When she asked the audience to write their performance anxiety symptoms on one side of a piece of paper and their strategies for dealing with them on the other side, there was a feeling of shared concentration in the room. For me it was a lot easier to list the symptoms (pounding heart, shallow breath, pulsing gut, slow ideation, insomnia and loss of appetite before the performance) than to articulate strategies (pre-performance reflection on my goals, simulated performance prior to event, extensive preparation, familiarity by means of experience).
Chisholm then took us through the physiology of the common physical symptoms of performance anxiety, offering some practical solutions along the way. For those who suffer from a racing heart, there are breathing techniques that steady the heart using inhales and exhales at various ratios (other ratios can increase the heart rate for the few who experience the reverse). Musicians who experience fatigue part-way through their performance can improve the blood flow to their muscles by means of progressive muscle relaxation, which counteracts the muscle tensing that occurs when a person is nervous. Performers who rely on their vocal and oral apparatus can guard against dry mouth and saliva depletion by adding some lemon juice to water or munching on a green apple. And if that isn’t available, they can try visualising the pucker-inducing agent. To keep hands and fingers warm, musicians can bring a hot rice bag with them, or soak their hands in hot water just before performing. Folks whose hands sweat can carry an ice pack and nibble on ice to bring their core body temperature down.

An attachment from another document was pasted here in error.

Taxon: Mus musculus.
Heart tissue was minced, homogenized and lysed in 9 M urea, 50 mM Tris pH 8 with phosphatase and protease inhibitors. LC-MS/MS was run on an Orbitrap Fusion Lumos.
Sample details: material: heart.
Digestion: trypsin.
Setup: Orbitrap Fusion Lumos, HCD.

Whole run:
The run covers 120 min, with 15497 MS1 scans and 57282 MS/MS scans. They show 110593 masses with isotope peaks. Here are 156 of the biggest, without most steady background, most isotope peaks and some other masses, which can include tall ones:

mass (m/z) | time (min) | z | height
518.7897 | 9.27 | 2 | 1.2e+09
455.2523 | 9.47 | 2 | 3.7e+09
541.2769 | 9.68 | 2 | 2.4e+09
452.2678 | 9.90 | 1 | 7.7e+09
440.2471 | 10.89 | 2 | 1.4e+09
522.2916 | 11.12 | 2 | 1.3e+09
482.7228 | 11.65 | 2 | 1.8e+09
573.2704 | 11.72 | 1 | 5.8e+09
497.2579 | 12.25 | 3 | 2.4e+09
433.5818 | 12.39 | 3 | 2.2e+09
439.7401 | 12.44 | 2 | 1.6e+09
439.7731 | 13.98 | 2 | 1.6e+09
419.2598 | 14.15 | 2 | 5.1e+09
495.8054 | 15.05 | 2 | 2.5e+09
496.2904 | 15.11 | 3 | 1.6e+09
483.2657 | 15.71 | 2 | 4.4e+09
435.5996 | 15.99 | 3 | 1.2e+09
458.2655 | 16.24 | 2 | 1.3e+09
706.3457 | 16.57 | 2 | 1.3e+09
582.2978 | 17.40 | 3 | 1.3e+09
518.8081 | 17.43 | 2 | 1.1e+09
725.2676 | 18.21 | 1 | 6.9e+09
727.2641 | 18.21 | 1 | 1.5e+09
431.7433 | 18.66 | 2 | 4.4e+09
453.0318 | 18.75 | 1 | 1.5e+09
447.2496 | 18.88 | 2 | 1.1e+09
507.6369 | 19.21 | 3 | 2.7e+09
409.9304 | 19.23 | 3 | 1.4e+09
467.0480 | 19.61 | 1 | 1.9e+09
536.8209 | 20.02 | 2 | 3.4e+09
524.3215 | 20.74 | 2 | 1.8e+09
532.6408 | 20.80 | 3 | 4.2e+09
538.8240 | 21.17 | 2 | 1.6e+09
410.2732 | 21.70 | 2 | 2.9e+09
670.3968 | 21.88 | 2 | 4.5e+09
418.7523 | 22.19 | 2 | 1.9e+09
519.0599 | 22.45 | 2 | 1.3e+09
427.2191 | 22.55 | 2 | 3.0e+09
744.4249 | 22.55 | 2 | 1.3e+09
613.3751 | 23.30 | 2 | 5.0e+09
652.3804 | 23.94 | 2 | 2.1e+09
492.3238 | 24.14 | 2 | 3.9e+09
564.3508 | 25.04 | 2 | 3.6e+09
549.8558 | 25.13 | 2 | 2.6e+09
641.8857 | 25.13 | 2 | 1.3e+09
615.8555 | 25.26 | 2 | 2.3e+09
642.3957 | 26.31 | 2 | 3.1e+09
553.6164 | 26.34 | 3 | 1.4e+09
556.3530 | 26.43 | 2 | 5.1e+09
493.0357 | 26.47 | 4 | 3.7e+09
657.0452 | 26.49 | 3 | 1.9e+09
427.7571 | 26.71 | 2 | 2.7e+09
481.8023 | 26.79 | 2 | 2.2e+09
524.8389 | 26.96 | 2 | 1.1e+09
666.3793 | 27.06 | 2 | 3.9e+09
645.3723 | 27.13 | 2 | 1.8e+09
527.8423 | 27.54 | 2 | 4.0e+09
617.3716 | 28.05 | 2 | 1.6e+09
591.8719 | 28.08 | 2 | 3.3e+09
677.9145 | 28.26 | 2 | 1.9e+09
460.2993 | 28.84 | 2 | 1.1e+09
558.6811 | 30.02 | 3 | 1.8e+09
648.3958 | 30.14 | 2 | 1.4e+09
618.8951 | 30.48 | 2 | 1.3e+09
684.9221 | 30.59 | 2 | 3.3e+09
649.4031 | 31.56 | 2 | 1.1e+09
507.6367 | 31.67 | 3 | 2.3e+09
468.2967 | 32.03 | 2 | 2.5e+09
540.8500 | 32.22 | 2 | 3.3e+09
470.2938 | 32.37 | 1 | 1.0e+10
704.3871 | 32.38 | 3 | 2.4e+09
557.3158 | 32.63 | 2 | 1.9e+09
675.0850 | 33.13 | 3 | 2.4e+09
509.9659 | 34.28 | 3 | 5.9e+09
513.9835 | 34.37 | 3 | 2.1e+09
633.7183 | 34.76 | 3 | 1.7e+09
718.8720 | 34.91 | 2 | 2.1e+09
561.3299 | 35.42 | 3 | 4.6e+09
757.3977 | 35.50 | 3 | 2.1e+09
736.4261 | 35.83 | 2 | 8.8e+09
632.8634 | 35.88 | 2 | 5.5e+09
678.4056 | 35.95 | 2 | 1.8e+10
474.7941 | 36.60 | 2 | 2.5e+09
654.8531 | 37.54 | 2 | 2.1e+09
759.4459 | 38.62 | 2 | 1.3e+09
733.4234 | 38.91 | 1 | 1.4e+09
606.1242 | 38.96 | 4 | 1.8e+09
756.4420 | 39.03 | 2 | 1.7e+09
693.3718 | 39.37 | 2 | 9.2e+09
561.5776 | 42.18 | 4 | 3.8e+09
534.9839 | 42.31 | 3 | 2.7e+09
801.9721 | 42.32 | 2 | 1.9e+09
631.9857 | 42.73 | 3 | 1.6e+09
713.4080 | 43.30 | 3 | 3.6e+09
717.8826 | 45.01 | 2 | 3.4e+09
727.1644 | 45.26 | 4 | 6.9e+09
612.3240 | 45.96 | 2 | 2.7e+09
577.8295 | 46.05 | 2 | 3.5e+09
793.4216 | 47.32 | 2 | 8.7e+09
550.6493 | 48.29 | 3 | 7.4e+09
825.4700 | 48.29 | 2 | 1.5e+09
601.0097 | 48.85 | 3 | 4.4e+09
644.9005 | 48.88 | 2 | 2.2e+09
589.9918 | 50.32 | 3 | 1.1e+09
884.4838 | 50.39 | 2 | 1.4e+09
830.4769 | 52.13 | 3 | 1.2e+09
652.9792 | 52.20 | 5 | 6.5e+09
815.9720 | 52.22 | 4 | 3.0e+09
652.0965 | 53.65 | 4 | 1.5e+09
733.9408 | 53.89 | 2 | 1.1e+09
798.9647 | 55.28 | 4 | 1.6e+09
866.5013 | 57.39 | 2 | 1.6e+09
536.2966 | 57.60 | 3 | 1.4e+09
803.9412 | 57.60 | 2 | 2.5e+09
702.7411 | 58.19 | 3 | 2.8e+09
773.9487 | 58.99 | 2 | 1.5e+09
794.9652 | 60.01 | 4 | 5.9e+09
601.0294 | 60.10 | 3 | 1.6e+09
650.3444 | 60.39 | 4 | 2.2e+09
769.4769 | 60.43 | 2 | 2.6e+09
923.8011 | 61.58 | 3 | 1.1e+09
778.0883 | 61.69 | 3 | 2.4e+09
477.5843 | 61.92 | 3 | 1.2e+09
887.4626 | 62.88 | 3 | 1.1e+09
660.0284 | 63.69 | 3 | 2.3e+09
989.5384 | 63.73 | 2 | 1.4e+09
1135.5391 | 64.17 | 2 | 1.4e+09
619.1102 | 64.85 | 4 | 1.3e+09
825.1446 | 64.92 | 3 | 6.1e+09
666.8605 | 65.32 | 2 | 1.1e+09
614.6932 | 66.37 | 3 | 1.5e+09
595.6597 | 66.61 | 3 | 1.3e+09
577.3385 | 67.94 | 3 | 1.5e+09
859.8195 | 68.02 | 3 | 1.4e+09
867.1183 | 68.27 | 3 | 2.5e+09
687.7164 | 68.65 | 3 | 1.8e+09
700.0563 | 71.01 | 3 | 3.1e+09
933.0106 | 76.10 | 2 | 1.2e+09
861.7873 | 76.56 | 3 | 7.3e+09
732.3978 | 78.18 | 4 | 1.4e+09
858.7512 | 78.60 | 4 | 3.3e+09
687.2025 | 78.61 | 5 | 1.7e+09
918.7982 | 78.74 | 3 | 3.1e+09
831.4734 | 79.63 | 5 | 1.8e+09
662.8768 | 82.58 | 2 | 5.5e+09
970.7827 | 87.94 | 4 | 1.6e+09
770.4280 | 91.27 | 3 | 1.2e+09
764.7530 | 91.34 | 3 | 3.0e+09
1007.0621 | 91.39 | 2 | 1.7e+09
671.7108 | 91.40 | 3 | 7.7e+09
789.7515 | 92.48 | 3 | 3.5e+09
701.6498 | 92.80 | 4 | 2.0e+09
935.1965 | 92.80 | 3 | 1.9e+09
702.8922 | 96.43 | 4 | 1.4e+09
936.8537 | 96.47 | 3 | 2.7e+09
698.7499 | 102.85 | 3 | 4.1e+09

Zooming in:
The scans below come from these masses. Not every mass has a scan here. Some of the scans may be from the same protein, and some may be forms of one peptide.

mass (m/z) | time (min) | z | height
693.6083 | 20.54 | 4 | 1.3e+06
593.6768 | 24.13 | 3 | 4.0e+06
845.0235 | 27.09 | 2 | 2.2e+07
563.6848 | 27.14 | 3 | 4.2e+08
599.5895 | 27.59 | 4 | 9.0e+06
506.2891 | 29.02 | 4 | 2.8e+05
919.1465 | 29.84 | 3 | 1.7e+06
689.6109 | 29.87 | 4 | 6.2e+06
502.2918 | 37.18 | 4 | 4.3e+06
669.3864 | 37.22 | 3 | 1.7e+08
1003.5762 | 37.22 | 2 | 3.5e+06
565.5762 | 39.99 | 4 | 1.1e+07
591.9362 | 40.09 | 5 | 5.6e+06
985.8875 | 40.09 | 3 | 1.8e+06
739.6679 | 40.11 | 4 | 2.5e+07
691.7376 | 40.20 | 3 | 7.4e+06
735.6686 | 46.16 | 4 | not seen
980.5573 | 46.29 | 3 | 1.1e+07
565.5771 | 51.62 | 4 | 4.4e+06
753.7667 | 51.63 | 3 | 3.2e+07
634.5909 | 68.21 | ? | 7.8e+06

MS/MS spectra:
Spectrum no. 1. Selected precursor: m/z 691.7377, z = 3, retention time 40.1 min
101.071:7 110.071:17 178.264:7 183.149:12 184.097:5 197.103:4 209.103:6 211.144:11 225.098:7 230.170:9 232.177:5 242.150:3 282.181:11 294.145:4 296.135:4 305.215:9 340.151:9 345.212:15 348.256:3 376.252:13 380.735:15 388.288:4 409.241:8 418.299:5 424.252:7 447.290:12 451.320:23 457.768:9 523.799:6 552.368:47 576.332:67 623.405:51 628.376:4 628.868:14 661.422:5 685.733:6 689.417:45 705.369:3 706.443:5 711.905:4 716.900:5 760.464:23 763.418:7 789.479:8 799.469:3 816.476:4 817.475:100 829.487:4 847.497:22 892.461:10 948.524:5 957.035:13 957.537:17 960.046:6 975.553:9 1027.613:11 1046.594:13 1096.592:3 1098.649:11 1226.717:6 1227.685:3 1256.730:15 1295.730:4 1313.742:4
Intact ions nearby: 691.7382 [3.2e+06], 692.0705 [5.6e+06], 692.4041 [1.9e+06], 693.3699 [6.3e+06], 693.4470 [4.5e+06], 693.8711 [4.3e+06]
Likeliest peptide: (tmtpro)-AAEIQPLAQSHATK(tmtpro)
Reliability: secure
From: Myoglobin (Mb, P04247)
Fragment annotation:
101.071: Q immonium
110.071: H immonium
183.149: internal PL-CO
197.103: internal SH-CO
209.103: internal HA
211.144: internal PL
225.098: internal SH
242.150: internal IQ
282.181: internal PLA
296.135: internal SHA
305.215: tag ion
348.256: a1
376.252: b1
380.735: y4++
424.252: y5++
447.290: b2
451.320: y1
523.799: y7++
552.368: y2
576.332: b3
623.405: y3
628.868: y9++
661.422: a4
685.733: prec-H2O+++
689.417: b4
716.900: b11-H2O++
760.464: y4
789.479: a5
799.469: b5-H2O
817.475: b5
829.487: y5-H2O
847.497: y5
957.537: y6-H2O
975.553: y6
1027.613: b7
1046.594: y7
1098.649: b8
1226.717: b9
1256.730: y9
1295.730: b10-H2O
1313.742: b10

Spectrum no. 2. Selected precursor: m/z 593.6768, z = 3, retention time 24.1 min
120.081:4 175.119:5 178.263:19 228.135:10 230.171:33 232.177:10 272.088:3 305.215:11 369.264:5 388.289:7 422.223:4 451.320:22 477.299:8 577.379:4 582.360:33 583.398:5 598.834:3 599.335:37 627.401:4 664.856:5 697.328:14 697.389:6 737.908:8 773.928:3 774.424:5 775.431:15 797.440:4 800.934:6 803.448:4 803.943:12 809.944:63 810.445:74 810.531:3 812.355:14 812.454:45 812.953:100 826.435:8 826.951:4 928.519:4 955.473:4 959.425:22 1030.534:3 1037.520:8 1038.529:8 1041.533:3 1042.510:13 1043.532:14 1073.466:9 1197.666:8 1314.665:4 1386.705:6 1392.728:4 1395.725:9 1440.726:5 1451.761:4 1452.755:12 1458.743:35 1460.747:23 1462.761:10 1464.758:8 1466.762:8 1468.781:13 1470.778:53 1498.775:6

There are a thousand and one physiological symptoms that can strike a performer and a seemingly infinite number of ingenious solutions. It’s reassuring to know that there are some tried-and-true techniques out there, and to add them to the preparation phase of a performance. It’s also clear that it takes advance practise to have muscle relaxation routines and breathing techniques ready when you need them, and that yet another layer of discipline has to be added to learning music if you want to perform.
Chisholm focussed on the physiological manifestations of performance, which was as much as she could cover in one presentation. But she readily admitted that coping with mental distress requires more understanding and other skills that are part of the training she offers. This is a vast topic that I’ll leave for another feature article. For now I’ll just point out that performance skills, whether as a musician or in some other capacity, are bound to be useful life skills. This is yet another way in which music education is a critical part of developing resilience.